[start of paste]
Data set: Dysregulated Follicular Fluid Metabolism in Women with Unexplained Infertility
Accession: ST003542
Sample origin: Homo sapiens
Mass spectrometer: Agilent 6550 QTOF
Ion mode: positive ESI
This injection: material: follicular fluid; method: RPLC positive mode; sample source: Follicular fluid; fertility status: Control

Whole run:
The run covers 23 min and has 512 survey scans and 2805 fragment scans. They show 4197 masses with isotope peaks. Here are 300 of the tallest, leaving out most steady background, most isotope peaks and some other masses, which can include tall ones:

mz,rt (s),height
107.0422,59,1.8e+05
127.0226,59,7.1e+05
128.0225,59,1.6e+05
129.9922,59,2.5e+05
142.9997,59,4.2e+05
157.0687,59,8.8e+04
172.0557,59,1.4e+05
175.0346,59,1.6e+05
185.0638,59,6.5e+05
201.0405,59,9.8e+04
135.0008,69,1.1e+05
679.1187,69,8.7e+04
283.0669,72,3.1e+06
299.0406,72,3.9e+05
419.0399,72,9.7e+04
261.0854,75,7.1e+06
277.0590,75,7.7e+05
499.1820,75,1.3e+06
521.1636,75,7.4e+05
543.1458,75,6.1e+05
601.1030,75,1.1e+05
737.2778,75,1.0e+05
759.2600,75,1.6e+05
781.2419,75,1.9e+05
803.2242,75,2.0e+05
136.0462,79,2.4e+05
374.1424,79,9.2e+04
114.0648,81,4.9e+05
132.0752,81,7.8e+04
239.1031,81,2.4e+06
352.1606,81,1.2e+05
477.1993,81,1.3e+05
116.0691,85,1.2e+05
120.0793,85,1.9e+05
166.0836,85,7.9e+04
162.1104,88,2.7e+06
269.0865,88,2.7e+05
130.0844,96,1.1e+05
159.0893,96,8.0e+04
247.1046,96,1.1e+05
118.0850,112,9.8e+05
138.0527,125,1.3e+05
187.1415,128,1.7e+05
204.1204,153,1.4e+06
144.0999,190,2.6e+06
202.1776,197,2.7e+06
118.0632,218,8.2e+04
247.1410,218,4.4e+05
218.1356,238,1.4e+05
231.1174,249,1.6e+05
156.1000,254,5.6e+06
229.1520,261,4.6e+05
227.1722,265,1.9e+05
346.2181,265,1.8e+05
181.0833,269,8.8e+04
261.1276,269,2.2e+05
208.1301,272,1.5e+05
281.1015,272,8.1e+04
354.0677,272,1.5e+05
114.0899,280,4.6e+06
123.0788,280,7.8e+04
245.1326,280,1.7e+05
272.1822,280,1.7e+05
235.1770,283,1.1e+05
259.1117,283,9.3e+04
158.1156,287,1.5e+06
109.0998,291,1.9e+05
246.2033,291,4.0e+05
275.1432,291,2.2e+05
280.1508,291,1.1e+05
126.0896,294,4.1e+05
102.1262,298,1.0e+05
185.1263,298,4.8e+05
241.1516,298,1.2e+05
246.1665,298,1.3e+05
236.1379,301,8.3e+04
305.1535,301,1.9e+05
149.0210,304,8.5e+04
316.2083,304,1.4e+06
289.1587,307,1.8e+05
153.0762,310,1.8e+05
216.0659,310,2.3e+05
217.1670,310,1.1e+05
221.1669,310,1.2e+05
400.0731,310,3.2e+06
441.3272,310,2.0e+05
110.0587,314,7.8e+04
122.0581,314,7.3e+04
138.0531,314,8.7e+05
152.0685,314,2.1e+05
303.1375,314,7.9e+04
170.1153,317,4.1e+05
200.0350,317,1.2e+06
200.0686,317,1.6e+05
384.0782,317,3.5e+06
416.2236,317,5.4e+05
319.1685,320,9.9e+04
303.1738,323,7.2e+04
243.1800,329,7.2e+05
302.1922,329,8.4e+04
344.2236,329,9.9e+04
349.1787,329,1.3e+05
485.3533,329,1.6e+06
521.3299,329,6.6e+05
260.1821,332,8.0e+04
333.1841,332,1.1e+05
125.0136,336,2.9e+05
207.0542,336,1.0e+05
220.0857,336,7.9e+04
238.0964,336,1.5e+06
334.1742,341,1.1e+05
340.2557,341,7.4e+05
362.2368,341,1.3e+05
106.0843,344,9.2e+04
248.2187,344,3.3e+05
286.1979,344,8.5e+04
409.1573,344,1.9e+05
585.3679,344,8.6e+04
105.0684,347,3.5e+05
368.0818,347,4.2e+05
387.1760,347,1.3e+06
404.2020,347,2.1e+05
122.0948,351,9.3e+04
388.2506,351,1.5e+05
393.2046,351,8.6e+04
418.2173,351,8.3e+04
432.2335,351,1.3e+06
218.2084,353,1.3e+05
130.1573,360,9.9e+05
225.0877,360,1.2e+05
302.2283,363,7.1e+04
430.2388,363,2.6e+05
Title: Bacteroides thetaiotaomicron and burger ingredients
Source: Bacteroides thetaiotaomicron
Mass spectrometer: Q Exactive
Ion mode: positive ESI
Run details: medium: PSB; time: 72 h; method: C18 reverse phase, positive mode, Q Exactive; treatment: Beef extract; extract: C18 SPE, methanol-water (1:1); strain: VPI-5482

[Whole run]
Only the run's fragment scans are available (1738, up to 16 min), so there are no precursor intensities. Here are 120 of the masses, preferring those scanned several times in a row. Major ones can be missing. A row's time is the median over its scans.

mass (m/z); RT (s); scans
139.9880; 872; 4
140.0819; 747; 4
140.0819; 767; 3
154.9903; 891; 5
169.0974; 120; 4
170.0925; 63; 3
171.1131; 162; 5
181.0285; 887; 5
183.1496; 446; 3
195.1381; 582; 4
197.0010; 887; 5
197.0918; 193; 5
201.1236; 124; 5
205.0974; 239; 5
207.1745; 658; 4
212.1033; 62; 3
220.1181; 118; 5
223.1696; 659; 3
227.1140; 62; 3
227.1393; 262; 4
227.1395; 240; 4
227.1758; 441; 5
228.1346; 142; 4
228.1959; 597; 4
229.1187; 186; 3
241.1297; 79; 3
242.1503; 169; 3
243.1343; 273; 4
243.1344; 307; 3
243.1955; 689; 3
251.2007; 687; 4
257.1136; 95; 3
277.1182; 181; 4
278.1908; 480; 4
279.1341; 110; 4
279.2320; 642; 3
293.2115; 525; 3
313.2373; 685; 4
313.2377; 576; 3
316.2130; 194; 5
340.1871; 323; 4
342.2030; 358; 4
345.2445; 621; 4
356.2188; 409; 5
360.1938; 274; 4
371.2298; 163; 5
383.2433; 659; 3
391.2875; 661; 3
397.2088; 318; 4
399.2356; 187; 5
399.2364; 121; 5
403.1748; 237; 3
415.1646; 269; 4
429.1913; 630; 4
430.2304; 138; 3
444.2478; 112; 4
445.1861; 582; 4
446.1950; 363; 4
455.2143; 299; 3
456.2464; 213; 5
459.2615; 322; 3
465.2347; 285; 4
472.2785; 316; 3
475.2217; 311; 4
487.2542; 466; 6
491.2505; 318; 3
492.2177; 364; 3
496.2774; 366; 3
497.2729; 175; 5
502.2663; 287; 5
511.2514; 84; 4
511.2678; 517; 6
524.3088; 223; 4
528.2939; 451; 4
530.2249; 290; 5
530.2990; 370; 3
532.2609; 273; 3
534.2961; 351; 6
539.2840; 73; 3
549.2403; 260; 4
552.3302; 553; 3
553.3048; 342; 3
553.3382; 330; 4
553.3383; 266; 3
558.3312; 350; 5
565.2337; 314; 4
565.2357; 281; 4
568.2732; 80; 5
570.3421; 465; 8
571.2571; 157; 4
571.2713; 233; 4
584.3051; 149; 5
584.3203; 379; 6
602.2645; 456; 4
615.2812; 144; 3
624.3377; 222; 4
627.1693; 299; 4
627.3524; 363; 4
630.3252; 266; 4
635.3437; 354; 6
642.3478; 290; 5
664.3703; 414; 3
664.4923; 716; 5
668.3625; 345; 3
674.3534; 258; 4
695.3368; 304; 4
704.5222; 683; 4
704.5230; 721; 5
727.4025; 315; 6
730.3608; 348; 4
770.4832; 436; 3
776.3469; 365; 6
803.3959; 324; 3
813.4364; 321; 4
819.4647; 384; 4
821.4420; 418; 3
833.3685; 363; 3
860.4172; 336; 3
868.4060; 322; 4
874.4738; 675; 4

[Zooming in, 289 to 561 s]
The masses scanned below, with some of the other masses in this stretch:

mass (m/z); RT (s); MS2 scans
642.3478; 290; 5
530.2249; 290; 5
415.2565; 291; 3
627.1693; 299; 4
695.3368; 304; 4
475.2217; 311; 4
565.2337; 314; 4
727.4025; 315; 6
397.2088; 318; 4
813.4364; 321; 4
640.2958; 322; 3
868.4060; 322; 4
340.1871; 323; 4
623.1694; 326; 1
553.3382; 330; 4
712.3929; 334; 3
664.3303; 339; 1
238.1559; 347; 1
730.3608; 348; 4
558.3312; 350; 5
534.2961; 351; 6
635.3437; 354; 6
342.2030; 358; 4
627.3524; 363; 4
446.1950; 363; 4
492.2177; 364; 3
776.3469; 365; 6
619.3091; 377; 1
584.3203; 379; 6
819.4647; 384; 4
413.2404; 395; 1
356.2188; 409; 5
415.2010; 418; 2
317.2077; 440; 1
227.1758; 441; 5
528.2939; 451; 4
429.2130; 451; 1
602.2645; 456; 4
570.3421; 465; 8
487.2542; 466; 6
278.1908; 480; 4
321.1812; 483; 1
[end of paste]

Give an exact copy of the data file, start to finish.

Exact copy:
Data set: Dysregulated Follicular Fluid Metabolism in Women with Unexplained Infertility
Accession: ST003542
Sample origin: Homo sapiens
Mass spectrometer: Agilent 6550 QTOF
Ion mode: positive ESI
This injection: material: follicular fluid; method: RPLC positive mode; sample source: Follicular fluid; fertility status: Control

Whole run:
The run covers 23 min and has 512 survey scans and 2805 fragment scans. They show 4197 masses with isotope peaks. Here are 300 of the tallest, leaving out most steady background, most isotope peaks and some other masses, which can include tall ones:

mz,rt (s),height
107.0422,59,1.8e+05
127.0226,59,7.1e+05
128.0225,59,1.6e+05
129.9922,59,2.5e+05
142.9997,59,4.2e+05
157.0687,59,8.8e+04
172.0557,59,1.4e+05
175.0346,59,1.6e+05
185.0638,59,6.5e+05
201.0405,59,9.8e+04
135.0008,69,1.1e+05
679.1187,69,8.7e+04
283.0669,72,3.1e+06
299.0406,72,3.9e+05
419.0399,72,9.7e+04
261.0854,75,7.1e+06
277.0590,75,7.7e+05
499.1820,75,1.3e+06
521.1636,75,7.4e+05
543.1458,75,6.1e+05
601.1030,75,1.1e+05
737.2778,75,1.0e+05
759.2600,75,1.6e+05
781.2419,75,1.9e+05
803.2242,75,2.0e+05
136.0462,79,2.4e+05
374.1424,79,9.2e+04
114.0648,81,4.9e+05
132.0752,81,7.8e+04
239.1031,81,2.4e+06
352.1606,81,1.2e+05
477.1993,81,1.3e+05
116.0691,85,1.2e+05
120.0793,85,1.9e+05
166.0836,85,7.9e+04
162.1104,88,2.7e+06
269.0865,88,2.7e+05
130.0844,96,1.1e+05
159.0893,96,8.0e+04
247.1046,96,1.1e+05
118.0850,112,9.8e+05
138.0527,125,1.3e+05
187.1415,128,1.7e+05
204.1204,153,1.4e+06
144.0999,190,2.6e+06
202.1776,197,2.7e+06
118.0632,218,8.2e+04
247.1410,218,4.4e+05
218.1356,238,1.4e+05
231.1174,249,1.6e+05
156.1000,254,5.6e+06
229.1520,261,4.6e+05
227.1722,265,1.9e+05
346.2181,265,1.8e+05
181.0833,269,8.8e+04
261.1276,269,2.2e+05
208.1301,272,1.5e+05
281.1015,272,8.1e+04
354.0677,272,1.5e+05
114.0899,280,4.6e+06
123.0788,280,7.8e+04
245.1326,280,1.7e+05
272.1822,280,1.7e+05
235.1770,283,1.1e+05
259.1117,283,9.3e+04
158.1156,287,1.5e+06
109.0998,291,1.9e+05
246.2033,291,4.0e+05
275.1432,291,2.2e+05
280.1508,291,1.1e+05
126.0896,294,4.1e+05
102.1262,298,1.0e+05
185.1263,298,4.8e+05
241.1516,298,1.2e+05
246.1665,298,1.3e+05
236.1379,301,8.3e+04
305.1535,301,1.9e+05
149.0210,304,8.5e+04
316.2083,304,1.4e+06
289.1587,307,1.8e+05
153.0762,310,1.8e+05
216.0659,310,2.3e+05
217.1670,310,1.1e+05
221.1669,310,1.2e+05
400.0731,310,3.2e+06
441.3272,310,2.0e+05
110.0587,314,7.8e+04
122.0581,314,7.3e+04
138.0531,314,8.7e+05
152.0685,314,2.1e+05
303.1375,314,7.9e+04
170.1153,317,4.1e+05
200.0350,317,1.2e+06
200.0686,317,1.6e+05
384.0782,317,3.5e+06
416.2236,317,5.4e+05
319.1685,320,9.9e+04
303.1738,323,7.2e+04
243.1800,329,7.2e+05
302.1922,329,8.4e+04
344.2236,329,9.9e+04
349.1787,329,1.3e+05
485.3533,329,1.6e+06
521.3299,329,6.6e+05
260.1821,332,8.0e+04
333.1841,332,1.1e+05
125.0136,336,2.9e+05
207.0542,336,1.0e+05
220.0857,336,7.9e+04
238.0964,336,1.5e+06
334.1742,341,1.1e+05
340.2557,341,7.4e+05
362.2368,341,1.3e+05
106.0843,344,9.2e+04
248.2187,344,3.3e+05
286.1979,344,8.5e+04
409.1573,344,1.9e+05
585.3679,344,8.6e+04
105.0684,347,3.5e+05
368.0818,347,4.2e+05
387.1760,347,1.3e+06
404.2020,347,2.1e+05
122.0948,351,9.3e+04
388.2506,351,1.5e+05
393.2046,351,8.6e+04
418.2173,351,8.3e+04
432.2335,351,1.3e+06
218.2084,353,1.3e+05
130.1573,360,9.9e+05
225.0877,360,1.2e+05
302.2283,363,7.1e+04
430.2388,363,2.6e+05
Title: Bacteroides thetaiotaomicron and burger ingredients
Source: Bacteroides thetaiotaomicron
Mass spectrometer: Q Exactive
Ion mode: positive ESI
Run details: medium: PSB; time: 72 h; method: C18 reverse phase, positive mode, Q Exactive; treatment: Beef extract; extract: C18 SPE, methanol-water (1:1); strain: VPI-5482

[Whole run]
Only the run's fragment scans are available (1738, up to 16 min), so there are no precursor intensities. Here are 120 of the masses, preferring those scanned several times in a row. Major ones can be missing. A row's time is the median over its scans.

mass (m/z); RT (s); scans
139.9880; 872; 4
140.0819; 747; 4
140.0819; 767; 3
154.9903; 891; 5
169.0974; 120; 4
170.0925; 63; 3
171.1131; 162; 5
181.0285; 887; 5
183.1496; 446; 3
195.1381; 582; 4
197.0010; 887; 5
197.0918; 193; 5
201.1236; 124; 5
205.0974; 239; 5
207.1745; 658; 4
212.1033; 62; 3
220.1181; 118; 5
223.1696; 659; 3
227.1140; 62; 3
227.1393; 262; 4
227.1395; 240; 4
227.1758; 441; 5
228.1346; 142; 4
228.1959; 597; 4
229.1187; 186; 3
241.1297; 79; 3
242.1503; 169; 3
243.1343; 273; 4
243.1344; 307; 3
243.1955; 689; 3
251.2007; 687; 4
257.1136; 95; 3
277.1182; 181; 4
278.1908; 480; 4
279.1341; 110; 4
279.2320; 642; 3
293.2115; 525; 3
313.2373; 685; 4
313.2377; 576; 3
316.2130; 194; 5
340.1871; 323; 4
342.2030; 358; 4
345.2445; 621; 4
356.2188; 409; 5
360.1938; 274; 4
371.2298; 163; 5
383.2433; 659; 3
391.2875; 661; 3
397.2088; 318; 4
399.2356; 187; 5
399.2364; 121; 5
403.1748; 237; 3
415.1646; 269; 4
429.1913; 630; 4
430.2304; 138; 3
444.2478; 112; 4
445.1861; 582; 4
446.1950; 363; 4
455.2143; 299; 3
456.2464; 213; 5
459.2615; 322; 3
465.2347; 285; 4
472.2785; 316; 3
475.2217; 311; 4
487.2542; 466; 6
491.2505; 318; 3
492.2177; 364; 3
496.2774; 366; 3
497.2729; 175; 5
502.2663; 287; 5
511.2514; 84; 4
511.2678; 517; 6
524.3088; 223; 4
528.2939; 451; 4
530.2249; 290; 5
530.2990; 370; 3
532.2609; 273; 3
534.2961; 351; 6
539.2840; 73; 3
549.2403; 260; 4
552.3302; 553; 3
553.3048; 342; 3
553.3382; 330; 4
553.3383; 266; 3
558.3312; 350; 5
565.2337; 314; 4
565.2357; 281; 4
568.2732; 80; 5
570.3421; 465; 8
571.2571; 157; 4
571.2713; 233; 4
584.3051; 149; 5
584.3203; 379; 6
602.2645; 456; 4
615.2812; 144; 3
624.3377; 222; 4
627.1693; 299; 4
627.3524; 363; 4
630.3252; 266; 4
635.3437; 354; 6
642.3478; 290; 5
664.3703; 414; 3
664.4923; 716; 5
668.3625; 345; 3
674.3534; 258; 4
695.3368; 304; 4
704.5222; 683; 4
704.5230; 721; 5
727.4025; 315; 6
730.3608; 348; 4
770.4832; 436; 3
776.3469; 365; 6
803.3959; 324; 3
813.4364; 321; 4
819.4647; 384; 4
821.4420; 418; 3
833.3685; 363; 3
860.4172; 336; 3
868.4060; 322; 4
874.4738; 675; 4

[Zooming in, 289 to 561 s]
The masses scanned below, with some of the other masses in this stretch:

mass (m/z); RT (s); MS2 scans
642.3478; 290; 5
530.2249; 290; 5
415.2565; 291; 3
627.1693; 299; 4
695.3368; 304; 4
475.2217; 311; 4
565.2337; 314; 4
727.4025; 315; 6
397.2088; 318; 4
813.4364; 321; 4
640.2958; 322; 3
868.4060; 322; 4
340.1871; 323; 4
623.1694; 326; 1
553.3382; 330; 4
712.3929; 334; 3
664.3303; 339; 1
238.1559; 347; 1
730.3608; 348; 4
558.3312; 350; 5
534.2961; 351; 6
635.3437; 354; 6
342.2030; 358; 4
627.3524; 363; 4
446.1950; 363; 4
492.2177; 364; 3
776.3469; 365; 6
619.3091; 377; 1
584.3203; 379; 6
819.4647; 384; 4
413.2404; 395; 1
356.2188; 409; 5
415.2010; 418; 2
317.2077; 440; 1
227.1758; 441; 5
528.2939; 451; 4
429.2130; 451; 1
602.2645; 456; 4
570.3421; 465; 8
487.2542; 466; 6
278.1908; 480; 4
321.1812; 483; 1